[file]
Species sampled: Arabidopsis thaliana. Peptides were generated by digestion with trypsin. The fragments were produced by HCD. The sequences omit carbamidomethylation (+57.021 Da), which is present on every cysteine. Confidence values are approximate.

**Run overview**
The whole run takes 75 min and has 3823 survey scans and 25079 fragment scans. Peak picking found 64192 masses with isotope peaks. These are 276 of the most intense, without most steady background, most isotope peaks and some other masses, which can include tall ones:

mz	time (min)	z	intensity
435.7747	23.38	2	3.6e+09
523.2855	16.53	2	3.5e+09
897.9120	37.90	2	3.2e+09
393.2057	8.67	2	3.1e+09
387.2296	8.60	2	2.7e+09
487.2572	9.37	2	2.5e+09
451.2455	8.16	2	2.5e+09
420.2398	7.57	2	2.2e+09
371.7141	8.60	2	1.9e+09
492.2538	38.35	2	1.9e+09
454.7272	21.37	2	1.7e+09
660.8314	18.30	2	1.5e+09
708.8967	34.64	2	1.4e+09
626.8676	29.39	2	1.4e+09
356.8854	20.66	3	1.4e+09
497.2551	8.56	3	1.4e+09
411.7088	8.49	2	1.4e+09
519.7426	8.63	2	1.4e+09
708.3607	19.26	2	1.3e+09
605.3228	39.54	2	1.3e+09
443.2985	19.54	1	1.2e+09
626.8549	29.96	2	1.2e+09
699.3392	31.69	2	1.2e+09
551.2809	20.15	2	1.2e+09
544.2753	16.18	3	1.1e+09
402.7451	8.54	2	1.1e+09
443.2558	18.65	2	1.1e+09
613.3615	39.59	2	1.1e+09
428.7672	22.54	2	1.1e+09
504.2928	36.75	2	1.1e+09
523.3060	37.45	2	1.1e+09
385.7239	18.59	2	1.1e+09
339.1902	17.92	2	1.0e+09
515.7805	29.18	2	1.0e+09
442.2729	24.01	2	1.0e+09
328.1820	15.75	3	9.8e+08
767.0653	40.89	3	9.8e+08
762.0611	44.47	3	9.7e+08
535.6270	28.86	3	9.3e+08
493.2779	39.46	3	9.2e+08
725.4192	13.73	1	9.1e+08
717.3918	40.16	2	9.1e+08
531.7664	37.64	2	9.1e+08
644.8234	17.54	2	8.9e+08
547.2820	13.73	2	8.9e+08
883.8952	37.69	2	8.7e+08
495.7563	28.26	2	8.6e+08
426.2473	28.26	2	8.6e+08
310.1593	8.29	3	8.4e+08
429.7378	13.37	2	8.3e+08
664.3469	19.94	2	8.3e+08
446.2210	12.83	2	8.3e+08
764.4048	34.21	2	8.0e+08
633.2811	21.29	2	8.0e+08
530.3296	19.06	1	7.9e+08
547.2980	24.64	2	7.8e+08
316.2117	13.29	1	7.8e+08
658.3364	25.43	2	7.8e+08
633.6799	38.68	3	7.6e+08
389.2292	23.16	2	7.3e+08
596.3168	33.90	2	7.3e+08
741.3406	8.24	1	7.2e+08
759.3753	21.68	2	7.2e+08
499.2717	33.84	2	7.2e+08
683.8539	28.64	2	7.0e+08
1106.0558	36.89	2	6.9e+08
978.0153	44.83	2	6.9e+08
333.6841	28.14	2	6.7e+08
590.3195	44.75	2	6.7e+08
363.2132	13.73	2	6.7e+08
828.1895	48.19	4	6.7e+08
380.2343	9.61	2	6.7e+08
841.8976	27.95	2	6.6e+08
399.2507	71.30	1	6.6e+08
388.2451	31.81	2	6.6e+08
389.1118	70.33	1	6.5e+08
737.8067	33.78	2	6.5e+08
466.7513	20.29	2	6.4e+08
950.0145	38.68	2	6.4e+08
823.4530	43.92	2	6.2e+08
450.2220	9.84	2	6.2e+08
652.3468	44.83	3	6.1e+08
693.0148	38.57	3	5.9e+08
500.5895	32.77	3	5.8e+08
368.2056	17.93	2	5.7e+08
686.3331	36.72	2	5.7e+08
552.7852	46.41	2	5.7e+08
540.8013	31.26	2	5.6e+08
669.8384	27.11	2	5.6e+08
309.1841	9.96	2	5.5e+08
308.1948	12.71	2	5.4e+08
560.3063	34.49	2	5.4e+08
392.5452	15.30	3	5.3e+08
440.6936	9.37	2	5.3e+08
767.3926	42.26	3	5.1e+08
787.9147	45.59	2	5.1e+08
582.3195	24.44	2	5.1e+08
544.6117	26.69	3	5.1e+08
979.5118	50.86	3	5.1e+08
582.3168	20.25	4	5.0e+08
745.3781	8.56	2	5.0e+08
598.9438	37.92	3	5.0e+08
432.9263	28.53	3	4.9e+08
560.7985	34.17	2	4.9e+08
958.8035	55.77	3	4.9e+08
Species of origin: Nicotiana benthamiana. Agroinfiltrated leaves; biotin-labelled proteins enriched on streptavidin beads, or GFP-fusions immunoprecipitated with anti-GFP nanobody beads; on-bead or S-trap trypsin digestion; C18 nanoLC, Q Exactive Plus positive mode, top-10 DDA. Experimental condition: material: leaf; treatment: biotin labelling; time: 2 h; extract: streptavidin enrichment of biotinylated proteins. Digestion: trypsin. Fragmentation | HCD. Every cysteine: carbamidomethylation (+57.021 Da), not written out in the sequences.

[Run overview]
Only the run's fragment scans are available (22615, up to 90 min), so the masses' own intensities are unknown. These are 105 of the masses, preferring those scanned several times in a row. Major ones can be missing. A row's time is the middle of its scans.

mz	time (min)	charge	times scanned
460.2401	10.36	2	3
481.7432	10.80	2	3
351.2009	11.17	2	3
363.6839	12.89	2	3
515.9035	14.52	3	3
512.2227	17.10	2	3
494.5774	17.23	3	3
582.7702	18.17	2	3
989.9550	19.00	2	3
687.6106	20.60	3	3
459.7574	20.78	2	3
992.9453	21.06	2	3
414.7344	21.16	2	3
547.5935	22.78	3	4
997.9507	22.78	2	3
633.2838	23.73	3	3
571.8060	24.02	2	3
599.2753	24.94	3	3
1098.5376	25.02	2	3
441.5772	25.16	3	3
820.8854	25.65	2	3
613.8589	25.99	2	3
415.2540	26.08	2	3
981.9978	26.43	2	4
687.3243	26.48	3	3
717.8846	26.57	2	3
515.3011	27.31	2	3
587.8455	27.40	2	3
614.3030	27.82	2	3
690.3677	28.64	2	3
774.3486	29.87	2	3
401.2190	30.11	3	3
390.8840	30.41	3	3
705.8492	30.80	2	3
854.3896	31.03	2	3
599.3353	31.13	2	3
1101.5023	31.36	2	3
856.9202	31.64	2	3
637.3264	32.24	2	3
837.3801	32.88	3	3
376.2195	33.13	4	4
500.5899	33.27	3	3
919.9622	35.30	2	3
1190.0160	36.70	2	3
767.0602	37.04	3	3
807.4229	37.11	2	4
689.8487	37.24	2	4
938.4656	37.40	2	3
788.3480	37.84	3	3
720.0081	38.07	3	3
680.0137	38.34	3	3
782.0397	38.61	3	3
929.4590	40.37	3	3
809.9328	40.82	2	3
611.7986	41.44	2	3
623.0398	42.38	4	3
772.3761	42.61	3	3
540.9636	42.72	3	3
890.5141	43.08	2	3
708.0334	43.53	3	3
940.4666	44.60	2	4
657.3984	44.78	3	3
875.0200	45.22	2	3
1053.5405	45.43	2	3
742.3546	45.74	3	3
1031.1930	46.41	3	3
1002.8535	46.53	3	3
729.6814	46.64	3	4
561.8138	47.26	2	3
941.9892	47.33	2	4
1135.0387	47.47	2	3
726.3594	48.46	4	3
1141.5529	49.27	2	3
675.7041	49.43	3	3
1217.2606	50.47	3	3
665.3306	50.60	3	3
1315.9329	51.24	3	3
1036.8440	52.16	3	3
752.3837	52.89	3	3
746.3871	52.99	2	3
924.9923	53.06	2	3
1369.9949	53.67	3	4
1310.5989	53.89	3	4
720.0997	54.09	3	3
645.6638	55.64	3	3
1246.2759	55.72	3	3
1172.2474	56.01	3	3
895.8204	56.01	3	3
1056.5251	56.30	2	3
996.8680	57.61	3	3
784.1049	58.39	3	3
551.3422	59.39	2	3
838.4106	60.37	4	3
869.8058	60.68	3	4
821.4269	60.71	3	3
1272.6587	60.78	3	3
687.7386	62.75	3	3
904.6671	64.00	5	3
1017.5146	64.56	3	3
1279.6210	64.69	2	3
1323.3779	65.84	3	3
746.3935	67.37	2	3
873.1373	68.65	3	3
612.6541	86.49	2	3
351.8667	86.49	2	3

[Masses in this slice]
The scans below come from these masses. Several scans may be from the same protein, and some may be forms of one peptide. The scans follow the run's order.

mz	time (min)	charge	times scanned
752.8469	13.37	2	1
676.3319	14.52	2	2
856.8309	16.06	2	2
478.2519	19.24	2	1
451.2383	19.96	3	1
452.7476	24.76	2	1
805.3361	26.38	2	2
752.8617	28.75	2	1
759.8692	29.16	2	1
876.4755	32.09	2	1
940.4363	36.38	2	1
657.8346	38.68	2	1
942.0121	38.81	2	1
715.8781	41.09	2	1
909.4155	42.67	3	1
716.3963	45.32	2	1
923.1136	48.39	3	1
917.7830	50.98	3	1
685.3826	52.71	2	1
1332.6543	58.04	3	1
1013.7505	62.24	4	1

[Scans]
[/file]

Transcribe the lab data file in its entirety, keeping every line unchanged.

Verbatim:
Species sampled: Arabidopsis thaliana. Peptides were generated by digestion with trypsin. The fragments were produced by HCD. The sequences omit carbamidomethylation (+57.021 Da), which is present on every cysteine. Confidence values are approximate.

**Run overview**
The whole run takes 75 min and has 3823 survey scans and 25079 fragment scans. Peak picking found 64192 masses with isotope peaks. These are 276 of the most intense, without most steady background, most isotope peaks and some other masses, which can include tall ones:

mz	time (min)	z	intensity
435.7747	23.38	2	3.6e+09
523.2855	16.53	2	3.5e+09
897.9120	37.90	2	3.2e+09
393.2057	8.67	2	3.1e+09
387.2296	8.60	2	2.7e+09
487.2572	9.37	2	2.5e+09
451.2455	8.16	2	2.5e+09
420.2398	7.57	2	2.2e+09
371.7141	8.60	2	1.9e+09
492.2538	38.35	2	1.9e+09
454.7272	21.37	2	1.7e+09
660.8314	18.30	2	1.5e+09
708.8967	34.64	2	1.4e+09
626.8676	29.39	2	1.4e+09
356.8854	20.66	3	1.4e+09
497.2551	8.56	3	1.4e+09
411.7088	8.49	2	1.4e+09
519.7426	8.63	2	1.4e+09
708.3607	19.26	2	1.3e+09
605.3228	39.54	2	1.3e+09
443.2985	19.54	1	1.2e+09
626.8549	29.96	2	1.2e+09
699.3392	31.69	2	1.2e+09
551.2809	20.15	2	1.2e+09
544.2753	16.18	3	1.1e+09
402.7451	8.54	2	1.1e+09
443.2558	18.65	2	1.1e+09
613.3615	39.59	2	1.1e+09
428.7672	22.54	2	1.1e+09
504.2928	36.75	2	1.1e+09
523.3060	37.45	2	1.1e+09
385.7239	18.59	2	1.1e+09
339.1902	17.92	2	1.0e+09
515.7805	29.18	2	1.0e+09
442.2729	24.01	2	1.0e+09
328.1820	15.75	3	9.8e+08
767.0653	40.89	3	9.8e+08
762.0611	44.47	3	9.7e+08
535.6270	28.86	3	9.3e+08
493.2779	39.46	3	9.2e+08
725.4192	13.73	1	9.1e+08
717.3918	40.16	2	9.1e+08
531.7664	37.64	2	9.1e+08
644.8234	17.54	2	8.9e+08
547.2820	13.73	2	8.9e+08
883.8952	37.69	2	8.7e+08
495.7563	28.26	2	8.6e+08
426.2473	28.26	2	8.6e+08
310.1593	8.29	3	8.4e+08
429.7378	13.37	2	8.3e+08
664.3469	19.94	2	8.3e+08
446.2210	12.83	2	8.3e+08
764.4048	34.21	2	8.0e+08
633.2811	21.29	2	8.0e+08
530.3296	19.06	1	7.9e+08
547.2980	24.64	2	7.8e+08
316.2117	13.29	1	7.8e+08
658.3364	25.43	2	7.8e+08
633.6799	38.68	3	7.6e+08
389.2292	23.16	2	7.3e+08
596.3168	33.90	2	7.3e+08
741.3406	8.24	1	7.2e+08
759.3753	21.68	2	7.2e+08
499.2717	33.84	2	7.2e+08
683.8539	28.64	2	7.0e+08
1106.0558	36.89	2	6.9e+08
978.0153	44.83	2	6.9e+08
333.6841	28.14	2	6.7e+08
590.3195	44.75	2	6.7e+08
363.2132	13.73	2	6.7e+08
828.1895	48.19	4	6.7e+08
380.2343	9.61	2	6.7e+08
841.8976	27.95	2	6.6e+08
399.2507	71.30	1	6.6e+08
388.2451	31.81	2	6.6e+08
389.1118	70.33	1	6.5e+08
737.8067	33.78	2	6.5e+08
466.7513	20.29	2	6.4e+08
950.0145	38.68	2	6.4e+08
823.4530	43.92	2	6.2e+08
450.2220	9.84	2	6.2e+08
652.3468	44.83	3	6.1e+08
693.0148	38.57	3	5.9e+08
500.5895	32.77	3	5.8e+08
368.2056	17.93	2	5.7e+08
686.3331	36.72	2	5.7e+08
552.7852	46.41	2	5.7e+08
540.8013	31.26	2	5.6e+08
669.8384	27.11	2	5.6e+08
309.1841	9.96	2	5.5e+08
308.1948	12.71	2	5.4e+08
560.3063	34.49	2	5.4e+08
392.5452	15.30	3	5.3e+08
440.6936	9.37	2	5.3e+08
767.3926	42.26	3	5.1e+08
787.9147	45.59	2	5.1e+08
582.3195	24.44	2	5.1e+08
544.6117	26.69	3	5.1e+08
979.5118	50.86	3	5.1e+08
582.3168	20.25	4	5.0e+08
745.3781	8.56	2	5.0e+08
598.9438	37.92	3	5.0e+08
432.9263	28.53	3	4.9e+08
560.7985	34.17	2	4.9e+08
958.8035	55.77	3	4.9e+08
Species of origin: Nicotiana benthamiana. Agroinfiltrated leaves; biotin-labelled proteins enriched on streptavidin beads, or GFP-fusions immunoprecipitated with anti-GFP nanobody beads; on-bead or S-trap trypsin digestion; C18 nanoLC, Q Exactive Plus positive mode, top-10 DDA. Experimental condition: material: leaf; treatment: biotin labelling; time: 2 h; extract: streptavidin enrichment of biotinylated proteins. Digestion: trypsin. Fragmentation | HCD. Every cysteine: carbamidomethylation (+57.021 Da), not written out in the sequences.

[Run overview]
Only the run's fragment scans are available (22615, up to 90 min), so the masses' own intensities are unknown. These are 105 of the masses, preferring those scanned several times in a row. Major ones can be missing. A row's time is the middle of its scans.

mz	time (min)	charge	times scanned
460.2401	10.36	2	3
481.7432	10.80	2	3
351.2009	11.17	2	3
363.6839	12.89	2	3
515.9035	14.52	3	3
512.2227	17.10	2	3
494.5774	17.23	3	3
582.7702	18.17	2	3
989.9550	19.00	2	3
687.6106	20.60	3	3
459.7574	20.78	2	3
992.9453	21.06	2	3
414.7344	21.16	2	3
547.5935	22.78	3	4
997.9507	22.78	2	3
633.2838	23.73	3	3
571.8060	24.02	2	3
599.2753	24.94	3	3
1098.5376	25.02	2	3
441.5772	25.16	3	3
820.8854	25.65	2	3
613.8589	25.99	2	3
415.2540	26.08	2	3
981.9978	26.43	2	4
687.3243	26.48	3	3
717.8846	26.57	2	3
515.3011	27.31	2	3
587.8455	27.40	2	3
614.3030	27.82	2	3
690.3677	28.64	2	3
774.3486	29.87	2	3
401.2190	30.11	3	3
390.8840	30.41	3	3
705.8492	30.80	2	3
854.3896	31.03	2	3
599.3353	31.13	2	3
1101.5023	31.36	2	3
856.9202	31.64	2	3
637.3264	32.24	2	3
837.3801	32.88	3	3
376.2195	33.13	4	4
500.5899	33.27	3	3
919.9622	35.30	2	3
1190.0160	36.70	2	3
767.0602	37.04	3	3
807.4229	37.11	2	4
689.8487	37.24	2	4
938.4656	37.40	2	3
788.3480	37.84	3	3
720.0081	38.07	3	3
680.0137	38.34	3	3
782.0397	38.61	3	3
929.4590	40.37	3	3
809.9328	40.82	2	3
611.7986	41.44	2	3
623.0398	42.38	4	3
772.3761	42.61	3	3
540.9636	42.72	3	3
890.5141	43.08	2	3
708.0334	43.53	3	3
940.4666	44.60	2	4
657.3984	44.78	3	3
875.0200	45.22	2	3
1053.5405	45.43	2	3
742.3546	45.74	3	3
1031.1930	46.41	3	3
1002.8535	46.53	3	3
729.6814	46.64	3	4
561.8138	47.26	2	3
941.9892	47.33	2	4
1135.0387	47.47	2	3
726.3594	48.46	4	3
1141.5529	49.27	2	3
675.7041	49.43	3	3
1217.2606	50.47	3	3
665.3306	50.60	3	3
1315.9329	51.24	3	3
1036.8440	52.16	3	3
752.3837	52.89	3	3
746.3871	52.99	2	3
924.9923	53.06	2	3
1369.9949	53.67	3	4
1310.5989	53.89	3	4
720.0997	54.09	3	3
645.6638	55.64	3	3
1246.2759	55.72	3	3
1172.2474	56.01	3	3
895.8204	56.01	3	3
1056.5251	56.30	2	3
996.8680	57.61	3	3
784.1049	58.39	3	3
551.3422	59.39	2	3
838.4106	60.37	4	3
869.8058	60.68	3	4
821.4269	60.71	3	3
1272.6587	60.78	3	3
687.7386	62.75	3	3
904.6671	64.00	5	3
1017.5146	64.56	3	3
1279.6210	64.69	2	3
1323.3779	65.84	3	3
746.3935	67.37	2	3
873.1373	68.65	3	3
612.6541	86.49	2	3
351.8667	86.49	2	3

[Masses in this slice]
The scans below come from these masses. Several scans may be from the same protein, and some may be forms of one peptide. The scans follow the run's order.

mz	time (min)	charge	times scanned
752.8469	13.37	2	1
676.3319	14.52	2	2
856.8309	16.06	2	2
478.2519	19.24	2	1
451.2383	19.96	3	1
452.7476	24.76	2	1
805.3361	26.38	2	2
752.8617	28.75	2	1
759.8692	29.16	2	1
876.4755	32.09	2	1
940.4363	36.38	2	1
657.8346	38.68	2	1
942.0121	38.81	2	1
715.8781	41.09	2	1
909.4155	42.67	3	1
716.3963	45.32	2	1
923.1136	48.39	3	1
917.7830	50.98	3	1
685.3826	52.71	2	1
1332.6543	58.04	3	1
1013.7505	62.24	4	1

[Scans]